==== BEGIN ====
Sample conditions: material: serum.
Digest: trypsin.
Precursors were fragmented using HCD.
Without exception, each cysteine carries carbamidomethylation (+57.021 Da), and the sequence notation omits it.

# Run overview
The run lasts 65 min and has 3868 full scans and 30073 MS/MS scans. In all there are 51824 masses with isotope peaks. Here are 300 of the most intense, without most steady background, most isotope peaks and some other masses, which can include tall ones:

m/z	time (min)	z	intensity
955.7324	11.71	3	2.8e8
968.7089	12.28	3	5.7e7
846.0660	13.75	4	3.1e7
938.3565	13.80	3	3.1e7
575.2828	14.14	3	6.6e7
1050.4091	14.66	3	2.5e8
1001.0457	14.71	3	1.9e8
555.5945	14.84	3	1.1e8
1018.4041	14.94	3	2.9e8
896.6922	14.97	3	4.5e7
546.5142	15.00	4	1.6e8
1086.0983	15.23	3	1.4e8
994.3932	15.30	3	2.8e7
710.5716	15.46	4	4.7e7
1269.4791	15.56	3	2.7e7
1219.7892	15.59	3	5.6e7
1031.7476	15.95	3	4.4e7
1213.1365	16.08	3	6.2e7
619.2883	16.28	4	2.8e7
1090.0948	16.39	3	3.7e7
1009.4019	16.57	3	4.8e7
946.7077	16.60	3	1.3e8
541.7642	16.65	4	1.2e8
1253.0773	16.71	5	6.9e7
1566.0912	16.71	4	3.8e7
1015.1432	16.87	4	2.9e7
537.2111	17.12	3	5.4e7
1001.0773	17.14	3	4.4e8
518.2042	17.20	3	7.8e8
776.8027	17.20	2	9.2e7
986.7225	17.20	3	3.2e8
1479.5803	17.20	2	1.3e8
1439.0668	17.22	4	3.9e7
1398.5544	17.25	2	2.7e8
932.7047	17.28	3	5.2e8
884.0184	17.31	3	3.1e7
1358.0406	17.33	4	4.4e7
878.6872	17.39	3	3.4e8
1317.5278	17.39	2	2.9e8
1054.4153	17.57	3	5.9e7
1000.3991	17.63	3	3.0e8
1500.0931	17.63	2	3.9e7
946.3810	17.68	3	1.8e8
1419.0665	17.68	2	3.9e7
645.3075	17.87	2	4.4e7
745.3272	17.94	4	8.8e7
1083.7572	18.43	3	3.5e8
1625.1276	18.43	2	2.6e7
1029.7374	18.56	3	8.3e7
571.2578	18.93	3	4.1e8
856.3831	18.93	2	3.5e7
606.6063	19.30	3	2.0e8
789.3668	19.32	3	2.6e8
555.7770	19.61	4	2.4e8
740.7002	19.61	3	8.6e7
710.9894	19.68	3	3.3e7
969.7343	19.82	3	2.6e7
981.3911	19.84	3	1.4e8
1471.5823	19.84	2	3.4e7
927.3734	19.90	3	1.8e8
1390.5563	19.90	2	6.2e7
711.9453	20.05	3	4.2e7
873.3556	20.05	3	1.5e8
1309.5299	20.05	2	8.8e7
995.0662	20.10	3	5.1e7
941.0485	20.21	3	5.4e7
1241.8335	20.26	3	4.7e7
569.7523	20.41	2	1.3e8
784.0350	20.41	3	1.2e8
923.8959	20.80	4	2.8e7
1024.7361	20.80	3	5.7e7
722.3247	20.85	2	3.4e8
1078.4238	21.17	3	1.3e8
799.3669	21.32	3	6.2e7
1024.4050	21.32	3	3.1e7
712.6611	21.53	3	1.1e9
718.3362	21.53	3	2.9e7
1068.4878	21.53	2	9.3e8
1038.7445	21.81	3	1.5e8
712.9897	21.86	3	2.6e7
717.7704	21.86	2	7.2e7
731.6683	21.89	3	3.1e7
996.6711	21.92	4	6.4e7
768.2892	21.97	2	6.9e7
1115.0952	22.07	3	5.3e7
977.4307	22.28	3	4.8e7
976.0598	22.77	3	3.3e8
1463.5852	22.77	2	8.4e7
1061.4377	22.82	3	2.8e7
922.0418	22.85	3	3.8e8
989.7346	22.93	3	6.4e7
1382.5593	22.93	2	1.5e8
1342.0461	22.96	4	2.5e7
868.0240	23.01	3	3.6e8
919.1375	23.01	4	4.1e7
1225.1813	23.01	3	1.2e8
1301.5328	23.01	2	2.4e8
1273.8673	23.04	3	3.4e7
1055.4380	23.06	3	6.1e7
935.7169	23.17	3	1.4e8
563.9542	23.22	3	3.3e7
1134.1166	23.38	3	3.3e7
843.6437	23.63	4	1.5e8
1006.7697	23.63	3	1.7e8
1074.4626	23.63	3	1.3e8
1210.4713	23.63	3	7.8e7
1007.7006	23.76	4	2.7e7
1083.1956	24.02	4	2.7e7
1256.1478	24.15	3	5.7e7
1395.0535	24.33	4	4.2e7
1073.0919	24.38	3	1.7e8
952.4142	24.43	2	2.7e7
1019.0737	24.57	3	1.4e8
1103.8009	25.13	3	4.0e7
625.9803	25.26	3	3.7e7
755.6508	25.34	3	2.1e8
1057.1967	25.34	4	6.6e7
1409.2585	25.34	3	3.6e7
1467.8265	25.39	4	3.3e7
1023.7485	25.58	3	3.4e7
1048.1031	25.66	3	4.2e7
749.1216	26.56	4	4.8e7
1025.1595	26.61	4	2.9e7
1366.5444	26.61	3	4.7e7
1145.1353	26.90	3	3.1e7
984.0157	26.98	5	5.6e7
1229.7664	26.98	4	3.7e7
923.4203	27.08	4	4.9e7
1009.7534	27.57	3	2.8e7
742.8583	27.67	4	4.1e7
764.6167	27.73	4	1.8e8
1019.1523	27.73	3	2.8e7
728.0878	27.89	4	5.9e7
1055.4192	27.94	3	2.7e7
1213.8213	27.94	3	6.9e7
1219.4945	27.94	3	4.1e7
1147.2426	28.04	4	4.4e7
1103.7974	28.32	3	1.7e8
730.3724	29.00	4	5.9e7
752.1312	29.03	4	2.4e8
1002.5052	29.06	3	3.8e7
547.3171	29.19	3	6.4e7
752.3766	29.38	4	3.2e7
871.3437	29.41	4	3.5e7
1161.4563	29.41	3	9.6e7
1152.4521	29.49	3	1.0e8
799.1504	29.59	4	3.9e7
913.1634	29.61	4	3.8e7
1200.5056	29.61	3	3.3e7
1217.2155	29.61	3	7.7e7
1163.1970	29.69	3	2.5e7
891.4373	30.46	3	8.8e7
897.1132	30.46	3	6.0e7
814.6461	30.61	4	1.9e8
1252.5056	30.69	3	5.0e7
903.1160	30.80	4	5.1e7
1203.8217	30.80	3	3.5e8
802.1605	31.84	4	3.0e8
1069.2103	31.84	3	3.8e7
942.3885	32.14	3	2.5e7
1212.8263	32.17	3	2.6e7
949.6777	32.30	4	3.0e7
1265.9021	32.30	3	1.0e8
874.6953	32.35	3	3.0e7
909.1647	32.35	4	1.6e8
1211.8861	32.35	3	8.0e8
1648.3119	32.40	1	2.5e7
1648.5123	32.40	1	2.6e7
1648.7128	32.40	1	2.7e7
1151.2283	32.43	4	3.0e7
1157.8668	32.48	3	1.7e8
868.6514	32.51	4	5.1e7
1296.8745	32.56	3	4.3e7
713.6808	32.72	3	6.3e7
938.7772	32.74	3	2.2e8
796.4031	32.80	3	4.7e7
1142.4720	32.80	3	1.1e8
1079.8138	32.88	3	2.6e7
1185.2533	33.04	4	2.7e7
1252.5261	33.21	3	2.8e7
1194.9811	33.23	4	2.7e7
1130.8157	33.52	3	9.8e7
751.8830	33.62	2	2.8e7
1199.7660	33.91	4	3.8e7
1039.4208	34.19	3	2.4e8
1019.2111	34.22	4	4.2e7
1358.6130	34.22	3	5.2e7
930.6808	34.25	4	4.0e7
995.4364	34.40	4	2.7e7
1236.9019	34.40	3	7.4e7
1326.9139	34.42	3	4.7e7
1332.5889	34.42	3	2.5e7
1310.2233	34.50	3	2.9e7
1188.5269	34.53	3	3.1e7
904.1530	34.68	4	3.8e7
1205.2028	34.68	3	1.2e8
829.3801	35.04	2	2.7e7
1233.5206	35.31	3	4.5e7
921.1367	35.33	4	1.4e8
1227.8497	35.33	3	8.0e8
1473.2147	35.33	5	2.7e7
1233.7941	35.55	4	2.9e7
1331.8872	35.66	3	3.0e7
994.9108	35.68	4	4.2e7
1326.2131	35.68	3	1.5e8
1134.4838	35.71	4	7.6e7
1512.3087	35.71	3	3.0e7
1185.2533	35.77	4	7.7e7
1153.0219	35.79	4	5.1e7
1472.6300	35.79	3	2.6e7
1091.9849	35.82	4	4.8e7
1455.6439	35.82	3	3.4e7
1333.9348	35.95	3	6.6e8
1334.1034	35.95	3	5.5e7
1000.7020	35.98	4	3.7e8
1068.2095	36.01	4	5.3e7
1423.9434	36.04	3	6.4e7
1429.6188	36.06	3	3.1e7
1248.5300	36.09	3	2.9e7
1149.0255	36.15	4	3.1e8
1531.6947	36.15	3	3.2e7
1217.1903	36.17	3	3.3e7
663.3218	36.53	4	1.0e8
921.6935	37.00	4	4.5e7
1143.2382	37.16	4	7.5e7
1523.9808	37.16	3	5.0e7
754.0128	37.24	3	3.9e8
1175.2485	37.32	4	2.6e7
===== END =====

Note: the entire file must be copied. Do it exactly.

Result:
Sample conditions: material: serum.
Digest: trypsin.
Precursors were fragmented using HCD.
Without exception, each cysteine carries carbamidomethylation (+57.021 Da), and the sequence notation omits it.

# Run overview
The run lasts 65 min and has 3868 full scans and 30073 MS/MS scans. In all there are 51824 masses with isotope peaks. Here are 300 of the most intense, without most steady background, most isotope peaks and some other masses, which can include tall ones:

m/z	time (min)	z	intensity
955.7324	11.71	3	2.8e8
968.7089	12.28	3	5.7e7
846.0660	13.75	4	3.1e7
938.3565	13.80	3	3.1e7
575.2828	14.14	3	6.6e7
1050.4091	14.66	3	2.5e8
1001.0457	14.71	3	1.9e8
555.5945	14.84	3	1.1e8
1018.4041	14.94	3	2.9e8
896.6922	14.97	3	4.5e7
546.5142	15.00	4	1.6e8
1086.0983	15.23	3	1.4e8
994.3932	15.30	3	2.8e7
710.5716	15.46	4	4.7e7
1269.4791	15.56	3	2.7e7
1219.7892	15.59	3	5.6e7
1031.7476	15.95	3	4.4e7
1213.1365	16.08	3	6.2e7
619.2883	16.28	4	2.8e7
1090.0948	16.39	3	3.7e7
1009.4019	16.57	3	4.8e7
946.7077	16.60	3	1.3e8
541.7642	16.65	4	1.2e8
1253.0773	16.71	5	6.9e7
1566.0912	16.71	4	3.8e7
1015.1432	16.87	4	2.9e7
537.2111	17.12	3	5.4e7
1001.0773	17.14	3	4.4e8
518.2042	17.20	3	7.8e8
776.8027	17.20	2	9.2e7
986.7225	17.20	3	3.2e8
1479.5803	17.20	2	1.3e8
1439.0668	17.22	4	3.9e7
1398.5544	17.25	2	2.7e8
932.7047	17.28	3	5.2e8
884.0184	17.31	3	3.1e7
1358.0406	17.33	4	4.4e7
878.6872	17.39	3	3.4e8
1317.5278	17.39	2	2.9e8
1054.4153	17.57	3	5.9e7
1000.3991	17.63	3	3.0e8
1500.0931	17.63	2	3.9e7
946.3810	17.68	3	1.8e8
1419.0665	17.68	2	3.9e7
645.3075	17.87	2	4.4e7
745.3272	17.94	4	8.8e7
1083.7572	18.43	3	3.5e8
1625.1276	18.43	2	2.6e7
1029.7374	18.56	3	8.3e7
571.2578	18.93	3	4.1e8
856.3831	18.93	2	3.5e7
606.6063	19.30	3	2.0e8
789.3668	19.32	3	2.6e8
555.7770	19.61	4	2.4e8
740.7002	19.61	3	8.6e7
710.9894	19.68	3	3.3e7
969.7343	19.82	3	2.6e7
981.3911	19.84	3	1.4e8
1471.5823	19.84	2	3.4e7
927.3734	19.90	3	1.8e8
1390.5563	19.90	2	6.2e7
711.9453	20.05	3	4.2e7
873.3556	20.05	3	1.5e8
1309.5299	20.05	2	8.8e7
995.0662	20.10	3	5.1e7
941.0485	20.21	3	5.4e7
1241.8335	20.26	3	4.7e7
569.7523	20.41	2	1.3e8
784.0350	20.41	3	1.2e8
923.8959	20.80	4	2.8e7
1024.7361	20.80	3	5.7e7
722.3247	20.85	2	3.4e8
1078.4238	21.17	3	1.3e8
799.3669	21.32	3	6.2e7
1024.4050	21.32	3	3.1e7
712.6611	21.53	3	1.1e9
718.3362	21.53	3	2.9e7
1068.4878	21.53	2	9.3e8
1038.7445	21.81	3	1.5e8
712.9897	21.86	3	2.6e7
717.7704	21.86	2	7.2e7
731.6683	21.89	3	3.1e7
996.6711	21.92	4	6.4e7
768.2892	21.97	2	6.9e7
1115.0952	22.07	3	5.3e7
977.4307	22.28	3	4.8e7
976.0598	22.77	3	3.3e8
1463.5852	22.77	2	8.4e7
1061.4377	22.82	3	2.8e7
922.0418	22.85	3	3.8e8
989.7346	22.93	3	6.4e7
1382.5593	22.93	2	1.5e8
1342.0461	22.96	4	2.5e7
868.0240	23.01	3	3.6e8
919.1375	23.01	4	4.1e7
1225.1813	23.01	3	1.2e8
1301.5328	23.01	2	2.4e8
1273.8673	23.04	3	3.4e7
1055.4380	23.06	3	6.1e7
935.7169	23.17	3	1.4e8
563.9542	23.22	3	3.3e7
1134.1166	23.38	3	3.3e7
843.6437	23.63	4	1.5e8
1006.7697	23.63	3	1.7e8
1074.4626	23.63	3	1.3e8
1210.4713	23.63	3	7.8e7
1007.7006	23.76	4	2.7e7
1083.1956	24.02	4	2.7e7
1256.1478	24.15	3	5.7e7
1395.0535	24.33	4	4.2e7
1073.0919	24.38	3	1.7e8
952.4142	24.43	2	2.7e7
1019.0737	24.57	3	1.4e8
1103.8009	25.13	3	4.0e7
625.9803	25.26	3	3.7e7
755.6508	25.34	3	2.1e8
1057.1967	25.34	4	6.6e7
1409.2585	25.34	3	3.6e7
1467.8265	25.39	4	3.3e7
1023.7485	25.58	3	3.4e7
1048.1031	25.66	3	4.2e7
749.1216	26.56	4	4.8e7
1025.1595	26.61	4	2.9e7
1366.5444	26.61	3	4.7e7
1145.1353	26.90	3	3.1e7
984.0157	26.98	5	5.6e7
1229.7664	26.98	4	3.7e7
923.4203	27.08	4	4.9e7
1009.7534	27.57	3	2.8e7
742.8583	27.67	4	4.1e7
764.6167	27.73	4	1.8e8
1019.1523	27.73	3	2.8e7
728.0878	27.89	4	5.9e7
1055.4192	27.94	3	2.7e7
1213.8213	27.94	3	6.9e7
1219.4945	27.94	3	4.1e7
1147.2426	28.04	4	4.4e7
1103.7974	28.32	3	1.7e8
730.3724	29.00	4	5.9e7
752.1312	29.03	4	2.4e8
1002.5052	29.06	3	3.8e7
547.3171	29.19	3	6.4e7
752.3766	29.38	4	3.2e7
871.3437	29.41	4	3.5e7
1161.4563	29.41	3	9.6e7
1152.4521	29.49	3	1.0e8
799.1504	29.59	4	3.9e7
913.1634	29.61	4	3.8e7
1200.5056	29.61	3	3.3e7
1217.2155	29.61	3	7.7e7
1163.1970	29.69	3	2.5e7
891.4373	30.46	3	8.8e7
897.1132	30.46	3	6.0e7
814.6461	30.61	4	1.9e8
1252.5056	30.69	3	5.0e7
903.1160	30.80	4	5.1e7
1203.8217	30.80	3	3.5e8
802.1605	31.84	4	3.0e8
1069.2103	31.84	3	3.8e7
942.3885	32.14	3	2.5e7
1212.8263	32.17	3	2.6e7
949.6777	32.30	4	3.0e7
1265.9021	32.30	3	1.0e8
874.6953	32.35	3	3.0e7
909.1647	32.35	4	1.6e8
1211.8861	32.35	3	8.0e8
1648.3119	32.40	1	2.5e7
1648.5123	32.40	1	2.6e7
1648.7128	32.40	1	2.7e7
1151.2283	32.43	4	3.0e7
1157.8668	32.48	3	1.7e8
868.6514	32.51	4	5.1e7
1296.8745	32.56	3	4.3e7
713.6808	32.72	3	6.3e7
938.7772	32.74	3	2.2e8
796.4031	32.80	3	4.7e7
1142.4720	32.80	3	1.1e8
1079.8138	32.88	3	2.6e7
1185.2533	33.04	4	2.7e7
1252.5261	33.21	3	2.8e7
1194.9811	33.23	4	2.7e7
1130.8157	33.52	3	9.8e7
751.8830	33.62	2	2.8e7
1199.7660	33.91	4	3.8e7
1039.4208	34.19	3	2.4e8
1019.2111	34.22	4	4.2e7
1358.6130	34.22	3	5.2e7
930.6808	34.25	4	4.0e7
995.4364	34.40	4	2.7e7
1236.9019	34.40	3	7.4e7
1326.9139	34.42	3	4.7e7
1332.5889	34.42	3	2.5e7
1310.2233	34.50	3	2.9e7
1188.5269	34.53	3	3.1e7
904.1530	34.68	4	3.8e7
1205.2028	34.68	3	1.2e8
829.3801	35.04	2	2.7e7
1233.5206	35.31	3	4.5e7
921.1367	35.33	4	1.4e8
1227.8497	35.33	3	8.0e8
1473.2147	35.33	5	2.7e7
1233.7941	35.55	4	2.9e7
1331.8872	35.66	3	3.0e7
994.9108	35.68	4	4.2e7
1326.2131	35.68	3	1.5e8
1134.4838	35.71	4	7.6e7
1512.3087	35.71	3	3.0e7
1185.2533	35.77	4	7.7e7
1153.0219	35.79	4	5.1e7
1472.6300	35.79	3	2.6e7
1091.9849	35.82	4	4.8e7
1455.6439	35.82	3	3.4e7
1333.9348	35.95	3	6.6e8
1334.1034	35.95	3	5.5e7
1000.7020	35.98	4	3.7e8
1068.2095	36.01	4	5.3e7
1423.9434	36.04	3	6.4e7
1429.6188	36.06	3	3.1e7
1248.5300	36.09	3	2.9e7
1149.0255	36.15	4	3.1e8
1531.6947	36.15	3	3.2e7
1217.1903	36.17	3	3.3e7
663.3218	36.53	4	1.0e8
921.6935	37.00	4	4.5e7
1143.2382	37.16	4	7.5e7
1523.9808	37.16	3	5.0e7
754.0128	37.24	3	3.9e8
1175.2485	37.32	4	2.6e7